Prior to the dismissal, the plaintiffs attempted to substitute a third amended complaint for their second amended complaint. The court refused the substitution. The appellants now contend that the third amended complaint merely clarified earlier claims and that the theory it advanced--quasi-contract--had been adequately raised, under liberal federal pleading standards, by the second amended complaint. Assuming, without deciding, that the motion for leave to file a tardy amendment was well taken, the question is whether summary judgment in favor of the defendant on a claim sounding in quasi-contract is proper. Because there is no factual dispute, and because the appellants seek summary disposition by this court, there is no need to remand. See S & S Logging Co. v. Barker, 366 F.2d 617, 623 (9th Cir. 1966).
The governing federal law emanates from the Railway Labor Act, 45 U.S.C. § 151 et seq. While decisions under the National Labor Relations Act, 29 U.S.C. § 151 et seq., do not control, they do furnish guidance. See Brotherhood of Railroad Trainmen v. Jacksonville Terminal Co., 394 U.S. 369, 383--384, 89 S.Ct. 1109, 22 L.Ed.2d 344 (1969).
A union member covered by the National Labor Relations Act may recover against a union for breach of its duty of fair representation only when he can show that its conduct toward him has been 'arbitrary, discriminatory, or in bad faith.' Vaca v. Sipes, 386 U.S. 171, 190, 87 S.Ct. 903, 916, 17 L.Ed.2d 842 (1967). Vaca's reference to 'arbitrary' action broadened the scope of union duty, and thus undermined cases like ILWU v. Kuntz, 334 F.2d 165 (9th Cir. 1964), relied on by the appellee, which required a showing of 'a bad faith motive, an intent to hostilely discriminate,' 334 F.2d at 171. See Beriault v. Local 40, etc., ILWU, 501 F.2d 258, 264 (9th Cir. 1974); Retana v. AMHEOU Local 14, 453 F.2d 1018, 1023 n.8 (9th Cir. 1972).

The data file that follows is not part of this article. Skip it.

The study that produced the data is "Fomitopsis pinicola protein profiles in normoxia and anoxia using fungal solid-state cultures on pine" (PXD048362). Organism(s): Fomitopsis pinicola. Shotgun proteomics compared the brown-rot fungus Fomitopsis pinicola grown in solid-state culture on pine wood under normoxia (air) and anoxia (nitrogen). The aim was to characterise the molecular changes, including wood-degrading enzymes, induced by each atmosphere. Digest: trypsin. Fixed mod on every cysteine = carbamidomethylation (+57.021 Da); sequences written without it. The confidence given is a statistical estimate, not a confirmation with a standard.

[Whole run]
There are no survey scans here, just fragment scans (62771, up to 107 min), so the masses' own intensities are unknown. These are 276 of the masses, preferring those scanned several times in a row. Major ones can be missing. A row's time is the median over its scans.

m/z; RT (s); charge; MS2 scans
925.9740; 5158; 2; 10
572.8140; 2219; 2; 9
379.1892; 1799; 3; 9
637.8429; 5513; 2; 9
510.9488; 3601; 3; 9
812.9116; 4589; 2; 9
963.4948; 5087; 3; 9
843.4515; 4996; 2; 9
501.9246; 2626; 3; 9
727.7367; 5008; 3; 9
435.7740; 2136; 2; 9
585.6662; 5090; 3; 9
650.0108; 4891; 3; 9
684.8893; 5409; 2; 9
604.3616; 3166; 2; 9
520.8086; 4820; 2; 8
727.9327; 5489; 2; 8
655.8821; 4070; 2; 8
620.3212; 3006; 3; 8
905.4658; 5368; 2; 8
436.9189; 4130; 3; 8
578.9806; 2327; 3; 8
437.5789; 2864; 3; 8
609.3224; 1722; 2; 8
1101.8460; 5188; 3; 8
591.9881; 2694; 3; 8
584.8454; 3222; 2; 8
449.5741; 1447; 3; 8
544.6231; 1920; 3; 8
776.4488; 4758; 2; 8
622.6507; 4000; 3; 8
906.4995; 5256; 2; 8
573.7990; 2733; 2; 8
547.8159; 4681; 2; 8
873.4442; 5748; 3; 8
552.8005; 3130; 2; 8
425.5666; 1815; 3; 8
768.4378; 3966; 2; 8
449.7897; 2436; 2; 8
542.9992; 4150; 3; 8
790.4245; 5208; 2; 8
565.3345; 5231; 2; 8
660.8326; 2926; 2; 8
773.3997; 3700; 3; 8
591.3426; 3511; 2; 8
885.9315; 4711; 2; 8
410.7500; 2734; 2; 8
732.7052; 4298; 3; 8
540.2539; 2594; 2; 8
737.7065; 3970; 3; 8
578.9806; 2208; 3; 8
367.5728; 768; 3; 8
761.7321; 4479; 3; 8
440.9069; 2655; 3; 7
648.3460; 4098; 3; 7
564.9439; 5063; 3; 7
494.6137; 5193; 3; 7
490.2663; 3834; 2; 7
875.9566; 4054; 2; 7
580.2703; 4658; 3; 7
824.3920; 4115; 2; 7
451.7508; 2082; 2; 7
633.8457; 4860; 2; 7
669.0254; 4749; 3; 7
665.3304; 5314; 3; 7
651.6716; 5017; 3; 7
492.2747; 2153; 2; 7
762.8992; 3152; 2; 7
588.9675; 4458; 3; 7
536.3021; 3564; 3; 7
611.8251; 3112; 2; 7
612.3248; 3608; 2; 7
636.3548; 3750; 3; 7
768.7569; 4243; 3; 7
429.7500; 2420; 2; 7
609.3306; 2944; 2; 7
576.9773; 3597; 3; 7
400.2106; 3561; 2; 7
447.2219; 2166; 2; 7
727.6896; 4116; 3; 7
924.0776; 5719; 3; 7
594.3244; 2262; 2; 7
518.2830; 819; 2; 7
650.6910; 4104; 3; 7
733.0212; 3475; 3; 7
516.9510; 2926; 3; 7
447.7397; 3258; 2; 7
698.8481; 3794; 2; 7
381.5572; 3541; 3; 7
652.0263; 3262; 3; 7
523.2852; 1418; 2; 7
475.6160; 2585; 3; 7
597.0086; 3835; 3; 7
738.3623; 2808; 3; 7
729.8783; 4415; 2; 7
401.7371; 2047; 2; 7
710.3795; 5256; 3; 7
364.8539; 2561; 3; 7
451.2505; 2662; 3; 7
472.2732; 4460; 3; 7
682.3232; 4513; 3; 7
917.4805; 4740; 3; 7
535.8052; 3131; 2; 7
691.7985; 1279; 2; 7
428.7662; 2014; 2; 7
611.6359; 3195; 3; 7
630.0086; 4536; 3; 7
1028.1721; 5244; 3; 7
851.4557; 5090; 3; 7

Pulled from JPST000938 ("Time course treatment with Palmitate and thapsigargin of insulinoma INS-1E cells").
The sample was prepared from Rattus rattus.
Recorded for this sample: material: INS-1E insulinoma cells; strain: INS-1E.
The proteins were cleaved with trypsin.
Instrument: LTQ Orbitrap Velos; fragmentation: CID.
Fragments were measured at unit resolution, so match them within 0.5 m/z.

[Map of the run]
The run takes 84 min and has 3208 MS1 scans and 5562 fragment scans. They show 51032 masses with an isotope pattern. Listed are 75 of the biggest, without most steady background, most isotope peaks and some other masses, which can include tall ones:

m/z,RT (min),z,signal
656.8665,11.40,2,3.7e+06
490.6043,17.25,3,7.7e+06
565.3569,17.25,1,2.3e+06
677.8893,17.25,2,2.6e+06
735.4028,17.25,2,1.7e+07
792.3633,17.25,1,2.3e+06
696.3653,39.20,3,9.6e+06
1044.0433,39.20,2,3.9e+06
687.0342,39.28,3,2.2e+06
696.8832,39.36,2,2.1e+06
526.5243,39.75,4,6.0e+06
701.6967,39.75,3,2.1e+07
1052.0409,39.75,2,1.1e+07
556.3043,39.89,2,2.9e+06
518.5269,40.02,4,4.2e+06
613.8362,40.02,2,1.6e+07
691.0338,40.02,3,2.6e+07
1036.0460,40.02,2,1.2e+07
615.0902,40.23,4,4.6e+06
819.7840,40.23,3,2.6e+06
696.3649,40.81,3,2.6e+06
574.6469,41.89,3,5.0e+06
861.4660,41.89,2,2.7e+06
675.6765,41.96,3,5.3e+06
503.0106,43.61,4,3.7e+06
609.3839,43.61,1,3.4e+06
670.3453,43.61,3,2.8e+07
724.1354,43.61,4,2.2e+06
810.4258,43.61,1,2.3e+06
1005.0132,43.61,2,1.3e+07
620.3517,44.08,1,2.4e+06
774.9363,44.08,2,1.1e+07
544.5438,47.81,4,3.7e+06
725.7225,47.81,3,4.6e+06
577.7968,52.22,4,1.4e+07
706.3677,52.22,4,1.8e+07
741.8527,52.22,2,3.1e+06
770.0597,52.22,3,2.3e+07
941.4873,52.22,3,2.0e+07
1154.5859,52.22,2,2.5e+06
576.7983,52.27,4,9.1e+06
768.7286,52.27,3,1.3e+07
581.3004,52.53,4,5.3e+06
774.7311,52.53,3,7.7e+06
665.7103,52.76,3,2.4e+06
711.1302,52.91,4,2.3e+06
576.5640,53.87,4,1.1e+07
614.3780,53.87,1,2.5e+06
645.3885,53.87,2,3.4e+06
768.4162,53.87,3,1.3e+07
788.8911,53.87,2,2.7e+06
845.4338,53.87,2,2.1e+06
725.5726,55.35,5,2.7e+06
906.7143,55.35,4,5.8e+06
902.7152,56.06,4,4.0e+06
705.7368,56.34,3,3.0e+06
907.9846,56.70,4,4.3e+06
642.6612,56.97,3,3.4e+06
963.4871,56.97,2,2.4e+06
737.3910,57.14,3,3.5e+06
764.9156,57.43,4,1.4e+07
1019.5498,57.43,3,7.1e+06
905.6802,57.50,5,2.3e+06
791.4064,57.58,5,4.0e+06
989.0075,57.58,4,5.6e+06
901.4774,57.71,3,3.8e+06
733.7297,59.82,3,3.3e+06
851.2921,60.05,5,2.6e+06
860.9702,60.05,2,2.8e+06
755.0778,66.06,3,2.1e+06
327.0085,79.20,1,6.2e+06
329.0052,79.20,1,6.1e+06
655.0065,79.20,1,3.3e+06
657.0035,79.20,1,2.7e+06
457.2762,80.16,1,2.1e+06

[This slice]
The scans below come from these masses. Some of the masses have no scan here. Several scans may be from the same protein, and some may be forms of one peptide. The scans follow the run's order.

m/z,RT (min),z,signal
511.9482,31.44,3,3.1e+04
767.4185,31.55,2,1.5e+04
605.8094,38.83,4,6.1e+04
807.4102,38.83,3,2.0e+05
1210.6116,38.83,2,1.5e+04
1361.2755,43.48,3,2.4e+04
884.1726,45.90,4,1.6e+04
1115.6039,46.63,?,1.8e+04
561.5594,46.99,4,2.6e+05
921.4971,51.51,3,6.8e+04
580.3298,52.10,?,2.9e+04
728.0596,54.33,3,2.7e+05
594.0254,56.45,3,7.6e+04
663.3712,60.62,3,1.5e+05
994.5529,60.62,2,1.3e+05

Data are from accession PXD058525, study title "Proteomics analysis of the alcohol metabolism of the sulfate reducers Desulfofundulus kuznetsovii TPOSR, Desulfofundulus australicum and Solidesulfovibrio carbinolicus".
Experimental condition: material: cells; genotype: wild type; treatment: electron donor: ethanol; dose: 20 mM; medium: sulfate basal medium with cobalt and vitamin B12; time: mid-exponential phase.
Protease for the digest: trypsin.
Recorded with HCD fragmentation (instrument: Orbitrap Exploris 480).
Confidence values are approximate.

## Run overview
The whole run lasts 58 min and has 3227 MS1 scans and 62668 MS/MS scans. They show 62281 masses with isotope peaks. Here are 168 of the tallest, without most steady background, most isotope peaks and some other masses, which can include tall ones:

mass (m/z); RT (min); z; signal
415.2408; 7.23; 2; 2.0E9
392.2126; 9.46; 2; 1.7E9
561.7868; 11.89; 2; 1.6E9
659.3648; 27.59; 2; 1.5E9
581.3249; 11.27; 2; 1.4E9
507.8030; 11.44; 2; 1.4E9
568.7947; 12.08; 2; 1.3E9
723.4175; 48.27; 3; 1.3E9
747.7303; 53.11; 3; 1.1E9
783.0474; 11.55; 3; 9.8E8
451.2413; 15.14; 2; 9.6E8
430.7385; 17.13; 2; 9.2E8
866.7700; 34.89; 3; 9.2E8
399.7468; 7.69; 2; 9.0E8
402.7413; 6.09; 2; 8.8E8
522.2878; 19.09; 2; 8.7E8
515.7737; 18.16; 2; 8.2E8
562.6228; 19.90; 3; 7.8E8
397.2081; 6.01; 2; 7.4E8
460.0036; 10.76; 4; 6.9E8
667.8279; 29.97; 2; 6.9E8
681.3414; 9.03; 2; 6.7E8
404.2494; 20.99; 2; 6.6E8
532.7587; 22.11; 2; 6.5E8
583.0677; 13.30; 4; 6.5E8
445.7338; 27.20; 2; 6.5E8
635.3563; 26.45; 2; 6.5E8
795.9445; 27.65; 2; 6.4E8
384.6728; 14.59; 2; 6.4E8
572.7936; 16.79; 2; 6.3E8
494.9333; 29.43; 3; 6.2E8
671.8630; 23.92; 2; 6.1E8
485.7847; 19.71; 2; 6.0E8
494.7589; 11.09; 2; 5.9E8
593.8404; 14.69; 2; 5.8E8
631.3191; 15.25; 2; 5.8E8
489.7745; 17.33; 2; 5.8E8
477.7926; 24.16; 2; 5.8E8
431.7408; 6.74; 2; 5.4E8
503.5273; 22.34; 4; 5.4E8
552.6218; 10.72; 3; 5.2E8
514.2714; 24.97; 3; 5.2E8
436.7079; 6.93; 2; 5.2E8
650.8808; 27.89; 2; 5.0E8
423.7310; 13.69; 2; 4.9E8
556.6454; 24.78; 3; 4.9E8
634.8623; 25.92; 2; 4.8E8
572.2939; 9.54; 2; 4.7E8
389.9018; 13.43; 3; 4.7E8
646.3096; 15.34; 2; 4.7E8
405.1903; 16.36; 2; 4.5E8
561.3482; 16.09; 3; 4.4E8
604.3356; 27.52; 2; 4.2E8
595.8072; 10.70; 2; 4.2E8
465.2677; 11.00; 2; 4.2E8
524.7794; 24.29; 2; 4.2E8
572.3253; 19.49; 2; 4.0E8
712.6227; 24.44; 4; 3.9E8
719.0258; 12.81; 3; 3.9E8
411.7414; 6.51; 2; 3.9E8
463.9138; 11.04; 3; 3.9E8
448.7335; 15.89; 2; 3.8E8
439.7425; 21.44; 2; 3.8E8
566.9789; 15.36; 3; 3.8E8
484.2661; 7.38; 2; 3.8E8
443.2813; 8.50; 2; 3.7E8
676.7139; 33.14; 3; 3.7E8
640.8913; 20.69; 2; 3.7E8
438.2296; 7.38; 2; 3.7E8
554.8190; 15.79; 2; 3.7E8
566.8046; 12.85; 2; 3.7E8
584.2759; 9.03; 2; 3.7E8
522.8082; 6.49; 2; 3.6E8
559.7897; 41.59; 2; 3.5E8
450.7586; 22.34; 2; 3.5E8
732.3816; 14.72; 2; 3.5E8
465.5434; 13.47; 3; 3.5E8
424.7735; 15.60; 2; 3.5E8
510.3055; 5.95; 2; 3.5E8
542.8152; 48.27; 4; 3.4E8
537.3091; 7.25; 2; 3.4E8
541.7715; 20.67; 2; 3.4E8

But Vaca v. Sipes does not improve the appellants' prospects. They conceded, in a Memorandum in Support of a Motion for Reconsideration, that 'it has become patent that IAM (International Association of Machinists) did not exhibit any hostile motivation or any arbitrary action against a certain minority of flight engineers * * *.' This concession precludes recovery under Vaca. If Vaca is said not to affect the standard of duty under the Railway Labor Act, then the pre-Vaca cases such as Hardcastle v. Western Greyhound Lines, 303 F.2d 182, 185 (9th Cir.), cert. denied, 371 U.S. 920, 83 S.Ct. 288, 9 L.Ed.2d 229 (1962), would continue to apply.
The appellants urge that despite their lack of a cause of action under Vaca they should be allowed to recover on a theory of quasi-contract. Such relief would be impermissible under the circumstances. Liability under a quasi-contract 'arises where the law imposes a duty upon a person * * *.' Schenley Distillers Corp. v. Kinsey Distilling Corp., 136 F.2d 350, 352 (3d Cir. 1943). No law imposes a duty here. If quasi-contractual relief were grounded on a duty other than that prescribed by Vaca, then this court would necessarily be creating a new duty. We would be departing from Vaca because, as the appellants concede in their brief on appeal, federal labor law furnishes the only source of duty here. We decline to depart from Vaca.
The judgment for the defendant is affirmed.
The Honorable James M. Burns, United States District Judge for the District of Oregon, sitting by designation